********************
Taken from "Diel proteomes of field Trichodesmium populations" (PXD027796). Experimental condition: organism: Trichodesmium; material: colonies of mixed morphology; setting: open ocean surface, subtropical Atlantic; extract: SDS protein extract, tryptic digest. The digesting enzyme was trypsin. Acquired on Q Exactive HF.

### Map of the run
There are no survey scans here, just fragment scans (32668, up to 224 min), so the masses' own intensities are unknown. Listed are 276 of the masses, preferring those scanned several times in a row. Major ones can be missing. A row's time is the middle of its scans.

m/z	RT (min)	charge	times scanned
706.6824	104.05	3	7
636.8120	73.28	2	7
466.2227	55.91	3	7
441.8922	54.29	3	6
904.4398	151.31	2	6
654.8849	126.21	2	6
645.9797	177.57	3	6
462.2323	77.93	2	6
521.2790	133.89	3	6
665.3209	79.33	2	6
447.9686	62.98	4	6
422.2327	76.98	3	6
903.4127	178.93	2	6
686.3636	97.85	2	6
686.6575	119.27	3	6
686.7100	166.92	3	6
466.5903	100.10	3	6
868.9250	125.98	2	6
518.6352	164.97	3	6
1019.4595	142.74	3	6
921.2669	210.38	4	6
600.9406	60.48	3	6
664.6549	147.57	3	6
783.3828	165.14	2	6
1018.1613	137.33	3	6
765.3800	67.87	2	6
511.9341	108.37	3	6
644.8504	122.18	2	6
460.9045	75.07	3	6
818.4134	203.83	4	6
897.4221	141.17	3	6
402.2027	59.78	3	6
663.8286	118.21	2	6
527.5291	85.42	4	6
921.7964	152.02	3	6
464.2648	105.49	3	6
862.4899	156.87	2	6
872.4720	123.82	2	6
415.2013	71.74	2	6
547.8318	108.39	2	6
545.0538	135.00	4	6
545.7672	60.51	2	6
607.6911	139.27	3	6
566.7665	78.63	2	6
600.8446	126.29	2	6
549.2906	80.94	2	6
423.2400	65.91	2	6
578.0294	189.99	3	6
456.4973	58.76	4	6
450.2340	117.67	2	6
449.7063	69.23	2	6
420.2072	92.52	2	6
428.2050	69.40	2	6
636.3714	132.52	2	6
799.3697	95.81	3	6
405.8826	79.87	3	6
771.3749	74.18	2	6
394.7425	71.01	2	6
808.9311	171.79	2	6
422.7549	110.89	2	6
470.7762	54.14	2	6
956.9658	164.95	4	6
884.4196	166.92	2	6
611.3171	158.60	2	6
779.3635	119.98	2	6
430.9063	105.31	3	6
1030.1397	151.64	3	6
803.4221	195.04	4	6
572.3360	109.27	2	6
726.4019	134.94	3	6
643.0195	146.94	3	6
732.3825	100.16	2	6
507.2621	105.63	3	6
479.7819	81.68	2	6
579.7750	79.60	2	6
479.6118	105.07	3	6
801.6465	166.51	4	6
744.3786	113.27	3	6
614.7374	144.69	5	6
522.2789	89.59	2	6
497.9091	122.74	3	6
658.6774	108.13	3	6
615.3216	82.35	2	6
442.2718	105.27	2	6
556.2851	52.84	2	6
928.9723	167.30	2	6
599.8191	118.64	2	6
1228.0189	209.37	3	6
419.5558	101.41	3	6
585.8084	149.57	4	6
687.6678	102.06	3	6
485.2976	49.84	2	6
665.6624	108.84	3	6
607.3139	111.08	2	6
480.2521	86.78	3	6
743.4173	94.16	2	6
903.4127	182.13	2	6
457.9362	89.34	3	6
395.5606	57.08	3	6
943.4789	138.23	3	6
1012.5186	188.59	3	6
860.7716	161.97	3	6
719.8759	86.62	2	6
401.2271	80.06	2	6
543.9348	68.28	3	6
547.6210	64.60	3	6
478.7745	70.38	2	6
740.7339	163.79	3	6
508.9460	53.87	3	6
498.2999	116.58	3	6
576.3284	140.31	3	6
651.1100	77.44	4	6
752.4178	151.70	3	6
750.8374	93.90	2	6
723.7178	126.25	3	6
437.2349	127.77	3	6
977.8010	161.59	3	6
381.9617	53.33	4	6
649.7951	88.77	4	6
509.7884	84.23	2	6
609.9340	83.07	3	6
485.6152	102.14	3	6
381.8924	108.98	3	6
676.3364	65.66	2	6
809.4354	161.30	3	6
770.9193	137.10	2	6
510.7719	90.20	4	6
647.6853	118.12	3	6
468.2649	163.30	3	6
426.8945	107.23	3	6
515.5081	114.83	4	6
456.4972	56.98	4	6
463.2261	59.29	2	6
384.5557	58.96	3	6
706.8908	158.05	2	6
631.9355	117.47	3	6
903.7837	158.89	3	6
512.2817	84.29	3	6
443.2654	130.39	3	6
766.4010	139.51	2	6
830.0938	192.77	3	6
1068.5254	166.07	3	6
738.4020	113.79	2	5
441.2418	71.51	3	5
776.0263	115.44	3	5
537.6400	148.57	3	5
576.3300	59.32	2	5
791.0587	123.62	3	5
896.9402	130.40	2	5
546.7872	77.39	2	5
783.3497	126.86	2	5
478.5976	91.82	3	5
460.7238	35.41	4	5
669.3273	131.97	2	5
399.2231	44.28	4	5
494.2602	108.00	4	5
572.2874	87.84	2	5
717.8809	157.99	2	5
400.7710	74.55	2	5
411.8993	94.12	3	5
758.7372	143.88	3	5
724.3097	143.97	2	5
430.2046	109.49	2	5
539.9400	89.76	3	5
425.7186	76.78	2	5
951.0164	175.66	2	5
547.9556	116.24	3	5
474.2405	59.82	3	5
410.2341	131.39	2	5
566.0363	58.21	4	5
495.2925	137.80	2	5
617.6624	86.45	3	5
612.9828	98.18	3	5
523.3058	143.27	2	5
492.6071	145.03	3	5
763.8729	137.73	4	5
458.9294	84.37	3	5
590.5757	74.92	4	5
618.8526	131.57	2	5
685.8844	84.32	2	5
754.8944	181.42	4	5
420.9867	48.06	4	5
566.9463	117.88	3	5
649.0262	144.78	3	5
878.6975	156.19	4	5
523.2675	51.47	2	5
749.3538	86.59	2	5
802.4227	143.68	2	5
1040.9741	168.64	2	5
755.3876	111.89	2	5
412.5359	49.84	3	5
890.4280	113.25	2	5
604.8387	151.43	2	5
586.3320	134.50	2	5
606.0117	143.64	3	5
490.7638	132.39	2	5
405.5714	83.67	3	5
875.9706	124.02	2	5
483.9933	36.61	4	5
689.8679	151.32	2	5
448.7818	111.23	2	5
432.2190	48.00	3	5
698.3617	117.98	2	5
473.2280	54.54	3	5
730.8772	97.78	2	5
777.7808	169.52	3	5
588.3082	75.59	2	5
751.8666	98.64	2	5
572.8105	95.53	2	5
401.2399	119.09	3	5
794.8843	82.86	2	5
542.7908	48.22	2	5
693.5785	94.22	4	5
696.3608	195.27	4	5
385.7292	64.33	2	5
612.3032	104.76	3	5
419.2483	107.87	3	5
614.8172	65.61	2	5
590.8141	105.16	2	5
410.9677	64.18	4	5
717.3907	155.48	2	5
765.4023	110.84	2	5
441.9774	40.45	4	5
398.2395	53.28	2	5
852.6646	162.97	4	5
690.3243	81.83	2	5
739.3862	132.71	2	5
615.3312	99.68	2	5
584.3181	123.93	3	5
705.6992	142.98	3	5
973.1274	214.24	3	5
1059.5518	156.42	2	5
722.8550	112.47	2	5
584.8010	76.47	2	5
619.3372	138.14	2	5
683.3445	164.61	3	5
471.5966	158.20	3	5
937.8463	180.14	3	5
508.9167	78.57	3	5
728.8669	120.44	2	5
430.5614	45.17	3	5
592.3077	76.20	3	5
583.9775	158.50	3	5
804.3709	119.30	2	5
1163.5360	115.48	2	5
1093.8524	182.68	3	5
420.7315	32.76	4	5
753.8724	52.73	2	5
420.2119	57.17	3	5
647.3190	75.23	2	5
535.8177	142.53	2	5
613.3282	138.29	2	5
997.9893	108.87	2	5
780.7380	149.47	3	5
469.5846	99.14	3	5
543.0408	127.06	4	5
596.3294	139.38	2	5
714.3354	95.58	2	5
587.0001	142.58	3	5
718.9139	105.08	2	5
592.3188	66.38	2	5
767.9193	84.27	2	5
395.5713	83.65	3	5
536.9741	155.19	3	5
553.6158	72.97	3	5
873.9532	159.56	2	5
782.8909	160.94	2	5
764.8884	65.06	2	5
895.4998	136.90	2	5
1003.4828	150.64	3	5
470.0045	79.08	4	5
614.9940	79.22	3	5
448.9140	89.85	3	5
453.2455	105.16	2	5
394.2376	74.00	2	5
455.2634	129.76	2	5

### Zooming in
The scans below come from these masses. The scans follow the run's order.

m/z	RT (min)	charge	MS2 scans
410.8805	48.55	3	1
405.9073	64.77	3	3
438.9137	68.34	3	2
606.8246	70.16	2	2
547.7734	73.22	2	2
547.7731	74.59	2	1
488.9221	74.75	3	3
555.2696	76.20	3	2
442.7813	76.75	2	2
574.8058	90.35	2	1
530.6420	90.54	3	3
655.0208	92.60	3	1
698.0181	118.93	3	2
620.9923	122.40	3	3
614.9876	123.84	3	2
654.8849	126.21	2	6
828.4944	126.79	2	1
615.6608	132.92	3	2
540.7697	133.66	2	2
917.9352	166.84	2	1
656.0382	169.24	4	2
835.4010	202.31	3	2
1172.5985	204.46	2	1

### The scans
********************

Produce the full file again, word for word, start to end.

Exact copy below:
Taken from "Diel proteomes of field Trichodesmium populations" (PXD027796). Experimental condition: organism: Trichodesmium; material: colonies of mixed morphology; setting: open ocean surface, subtropical Atlantic; extract: SDS protein extract, tryptic digest. The digesting enzyme was trypsin. Acquired on Q Exactive HF.

### Map of the run
There are no survey scans here, just fragment scans (32668, up to 224 min), so the masses' own intensities are unknown. Listed are 276 of the masses, preferring those scanned several times in a row. Major ones can be missing. A row's time is the middle of its scans.

m/z	RT (min)	charge	times scanned
706.6824	104.05	3	7
636.8120	73.28	2	7
466.2227	55.91	3	7
441.8922	54.29	3	6
904.4398	151.31	2	6
654.8849	126.21	2	6
645.9797	177.57	3	6
462.2323	77.93	2	6
521.2790	133.89	3	6
665.3209	79.33	2	6
447.9686	62.98	4	6
422.2327	76.98	3	6
903.4127	178.93	2	6
686.3636	97.85	2	6
686.6575	119.27	3	6
686.7100	166.92	3	6
466.5903	100.10	3	6
868.9250	125.98	2	6
518.6352	164.97	3	6
1019.4595	142.74	3	6
921.2669	210.38	4	6
600.9406	60.48	3	6
664.6549	147.57	3	6
783.3828	165.14	2	6
1018.1613	137.33	3	6
765.3800	67.87	2	6
511.9341	108.37	3	6
644.8504	122.18	2	6
460.9045	75.07	3	6
818.4134	203.83	4	6
897.4221	141.17	3	6
402.2027	59.78	3	6
663.8286	118.21	2	6
527.5291	85.42	4	6
921.7964	152.02	3	6
464.2648	105.49	3	6
862.4899	156.87	2	6
872.4720	123.82	2	6
415.2013	71.74	2	6
547.8318	108.39	2	6
545.0538	135.00	4	6
545.7672	60.51	2	6
607.6911	139.27	3	6
566.7665	78.63	2	6
600.8446	126.29	2	6
549.2906	80.94	2	6
423.2400	65.91	2	6
578.0294	189.99	3	6
456.4973	58.76	4	6
450.2340	117.67	2	6
449.7063	69.23	2	6
420.2072	92.52	2	6
428.2050	69.40	2	6
636.3714	132.52	2	6
799.3697	95.81	3	6
405.8826	79.87	3	6
771.3749	74.18	2	6
394.7425	71.01	2	6
808.9311	171.79	2	6
422.7549	110.89	2	6
470.7762	54.14	2	6
956.9658	164.95	4	6
884.4196	166.92	2	6
611.3171	158.60	2	6
779.3635	119.98	2	6
430.9063	105.31	3	6
1030.1397	151.64	3	6
803.4221	195.04	4	6
572.3360	109.27	2	6
726.4019	134.94	3	6
643.0195	146.94	3	6
732.3825	100.16	2	6
507.2621	105.63	3	6
479.7819	81.68	2	6
579.7750	79.60	2	6
479.6118	105.07	3	6
801.6465	166.51	4	6
744.3786	113.27	3	6
614.7374	144.69	5	6
522.2789	89.59	2	6
497.9091	122.74	3	6
658.6774	108.13	3	6
615.3216	82.35	2	6
442.2718	105.27	2	6
556.2851	52.84	2	6
928.9723	167.30	2	6
599.8191	118.64	2	6
1228.0189	209.37	3	6
419.5558	101.41	3	6
585.8084	149.57	4	6
687.6678	102.06	3	6
485.2976	49.84	2	6
665.6624	108.84	3	6
607.3139	111.08	2	6
480.2521	86.78	3	6
743.4173	94.16	2	6
903.4127	182.13	2	6
457.9362	89.34	3	6
395.5606	57.08	3	6
943.4789	138.23	3	6
1012.5186	188.59	3	6
860.7716	161.97	3	6
719.8759	86.62	2	6
401.2271	80.06	2	6
543.9348	68.28	3	6
547.6210	64.60	3	6
478.7745	70.38	2	6
740.7339	163.79	3	6
508.9460	53.87	3	6
498.2999	116.58	3	6
576.3284	140.31	3	6
651.1100	77.44	4	6
752.4178	151.70	3	6
750.8374	93.90	2	6
723.7178	126.25	3	6
437.2349	127.77	3	6
977.8010	161.59	3	6
381.9617	53.33	4	6
649.7951	88.77	4	6
509.7884	84.23	2	6
609.9340	83.07	3	6
485.6152	102.14	3	6
381.8924	108.98	3	6
676.3364	65.66	2	6
809.4354	161.30	3	6
770.9193	137.10	2	6
510.7719	90.20	4	6
647.6853	118.12	3	6
468.2649	163.30	3	6
426.8945	107.23	3	6
515.5081	114.83	4	6
456.4972	56.98	4	6
463.2261	59.29	2	6
384.5557	58.96	3	6
706.8908	158.05	2	6
631.9355	117.47	3	6
903.7837	158.89	3	6
512.2817	84.29	3	6
443.2654	130.39	3	6
766.4010	139.51	2	6
830.0938	192.77	3	6
1068.5254	166.07	3	6
738.4020	113.79	2	5
441.2418	71.51	3	5
776.0263	115.44	3	5
537.6400	148.57	3	5
576.3300	59.32	2	5
791.0587	123.62	3	5
896.9402	130.40	2	5
546.7872	77.39	2	5
783.3497	126.86	2	5
478.5976	91.82	3	5
460.7238	35.41	4	5
669.3273	131.97	2	5
399.2231	44.28	4	5
494.2602	108.00	4	5
572.2874	87.84	2	5
717.8809	157.99	2	5
400.7710	74.55	2	5
411.8993	94.12	3	5
758.7372	143.88	3	5
724.3097	143.97	2	5
430.2046	109.49	2	5
539.9400	89.76	3	5
425.7186	76.78	2	5
951.0164	175.66	2	5
547.9556	116.24	3	5
474.2405	59.82	3	5
410.2341	131.39	2	5
566.0363	58.21	4	5
495.2925	137.80	2	5
617.6624	86.45	3	5
612.9828	98.18	3	5
523.3058	143.27	2	5
492.6071	145.03	3	5
763.8729	137.73	4	5
458.9294	84.37	3	5
590.5757	74.92	4	5
618.8526	131.57	2	5
685.8844	84.32	2	5
754.8944	181.42	4	5
420.9867	48.06	4	5
566.9463	117.88	3	5
649.0262	144.78	3	5
878.6975	156.19	4	5
523.2675	51.47	2	5
749.3538	86.59	2	5
802.4227	143.68	2	5
1040.9741	168.64	2	5
755.3876	111.89	2	5
412.5359	49.84	3	5
890.4280	113.25	2	5
604.8387	151.43	2	5
586.3320	134.50	2	5
606.0117	143.64	3	5
490.7638	132.39	2	5
405.5714	83.67	3	5
875.9706	124.02	2	5
483.9933	36.61	4	5
689.8679	151.32	2	5
448.7818	111.23	2	5
432.2190	48.00	3	5
698.3617	117.98	2	5
473.2280	54.54	3	5
730.8772	97.78	2	5
777.7808	169.52	3	5
588.3082	75.59	2	5
751.8666	98.64	2	5
572.8105	95.53	2	5
401.2399	119.09	3	5
794.8843	82.86	2	5
542.7908	48.22	2	5
693.5785	94.22	4	5
696.3608	195.27	4	5
385.7292	64.33	2	5
612.3032	104.76	3	5
419.2483	107.87	3	5
614.8172	65.61	2	5
590.8141	105.16	2	5
410.9677	64.18	4	5
717.3907	155.48	2	5
765.4023	110.84	2	5
441.9774	40.45	4	5
398.2395	53.28	2	5
852.6646	162.97	4	5
690.3243	81.83	2	5
739.3862	132.71	2	5
615.3312	99.68	2	5
584.3181	123.93	3	5
705.6992	142.98	3	5
973.1274	214.24	3	5
1059.5518	156.42	2	5
722.8550	112.47	2	5
584.8010	76.47	2	5
619.3372	138.14	2	5
683.3445	164.61	3	5
471.5966	158.20	3	5
937.8463	180.14	3	5
508.9167	78.57	3	5
728.8669	120.44	2	5
430.5614	45.17	3	5
592.3077	76.20	3	5
583.9775	158.50	3	5
804.3709	119.30	2	5
1163.5360	115.48	2	5
1093.8524	182.68	3	5
420.7315	32.76	4	5
753.8724	52.73	2	5
420.2119	57.17	3	5
647.3190	75.23	2	5
535.8177	142.53	2	5
613.3282	138.29	2	5
997.9893	108.87	2	5
780.7380	149.47	3	5
469.5846	99.14	3	5
543.0408	127.06	4	5
596.3294	139.38	2	5
714.3354	95.58	2	5
587.0001	142.58	3	5
718.9139	105.08	2	5
592.3188	66.38	2	5
767.9193	84.27	2	5
395.5713	83.65	3	5
536.9741	155.19	3	5
553.6158	72.97	3	5
873.9532	159.56	2	5
782.8909	160.94	2	5
764.8884	65.06	2	5
895.4998	136.90	2	5
1003.4828	150.64	3	5
470.0045	79.08	4	5
614.9940	79.22	3	5
448.9140	89.85	3	5
453.2455	105.16	2	5
394.2376	74.00	2	5
455.2634	129.76	2	5

### Zooming in
The scans below come from these masses. The scans follow the run's order.

m/z	RT (min)	charge	MS2 scans
410.8805	48.55	3	1
405.9073	64.77	3	3
438.9137	68.34	3	2
606.8246	70.16	2	2
547.7734	73.22	2	2
547.7731	74.59	2	1
488.9221	74.75	3	3
555.2696	76.20	3	2
442.7813	76.75	2	2
574.8058	90.35	2	1
530.6420	90.54	3	3
655.0208	92.60	3	1
698.0181	118.93	3	2
620.9923	122.40	3	3
614.9876	123.84	3	2
654.8849	126.21	2	6
828.4944	126.79	2	1
615.6608	132.92	3	2
540.7697	133.66	2	2
917.9352	166.84	2	1
656.0382	169.24	4	2
835.4010	202.31	3	2
1172.5985	204.46	2	1

### The scans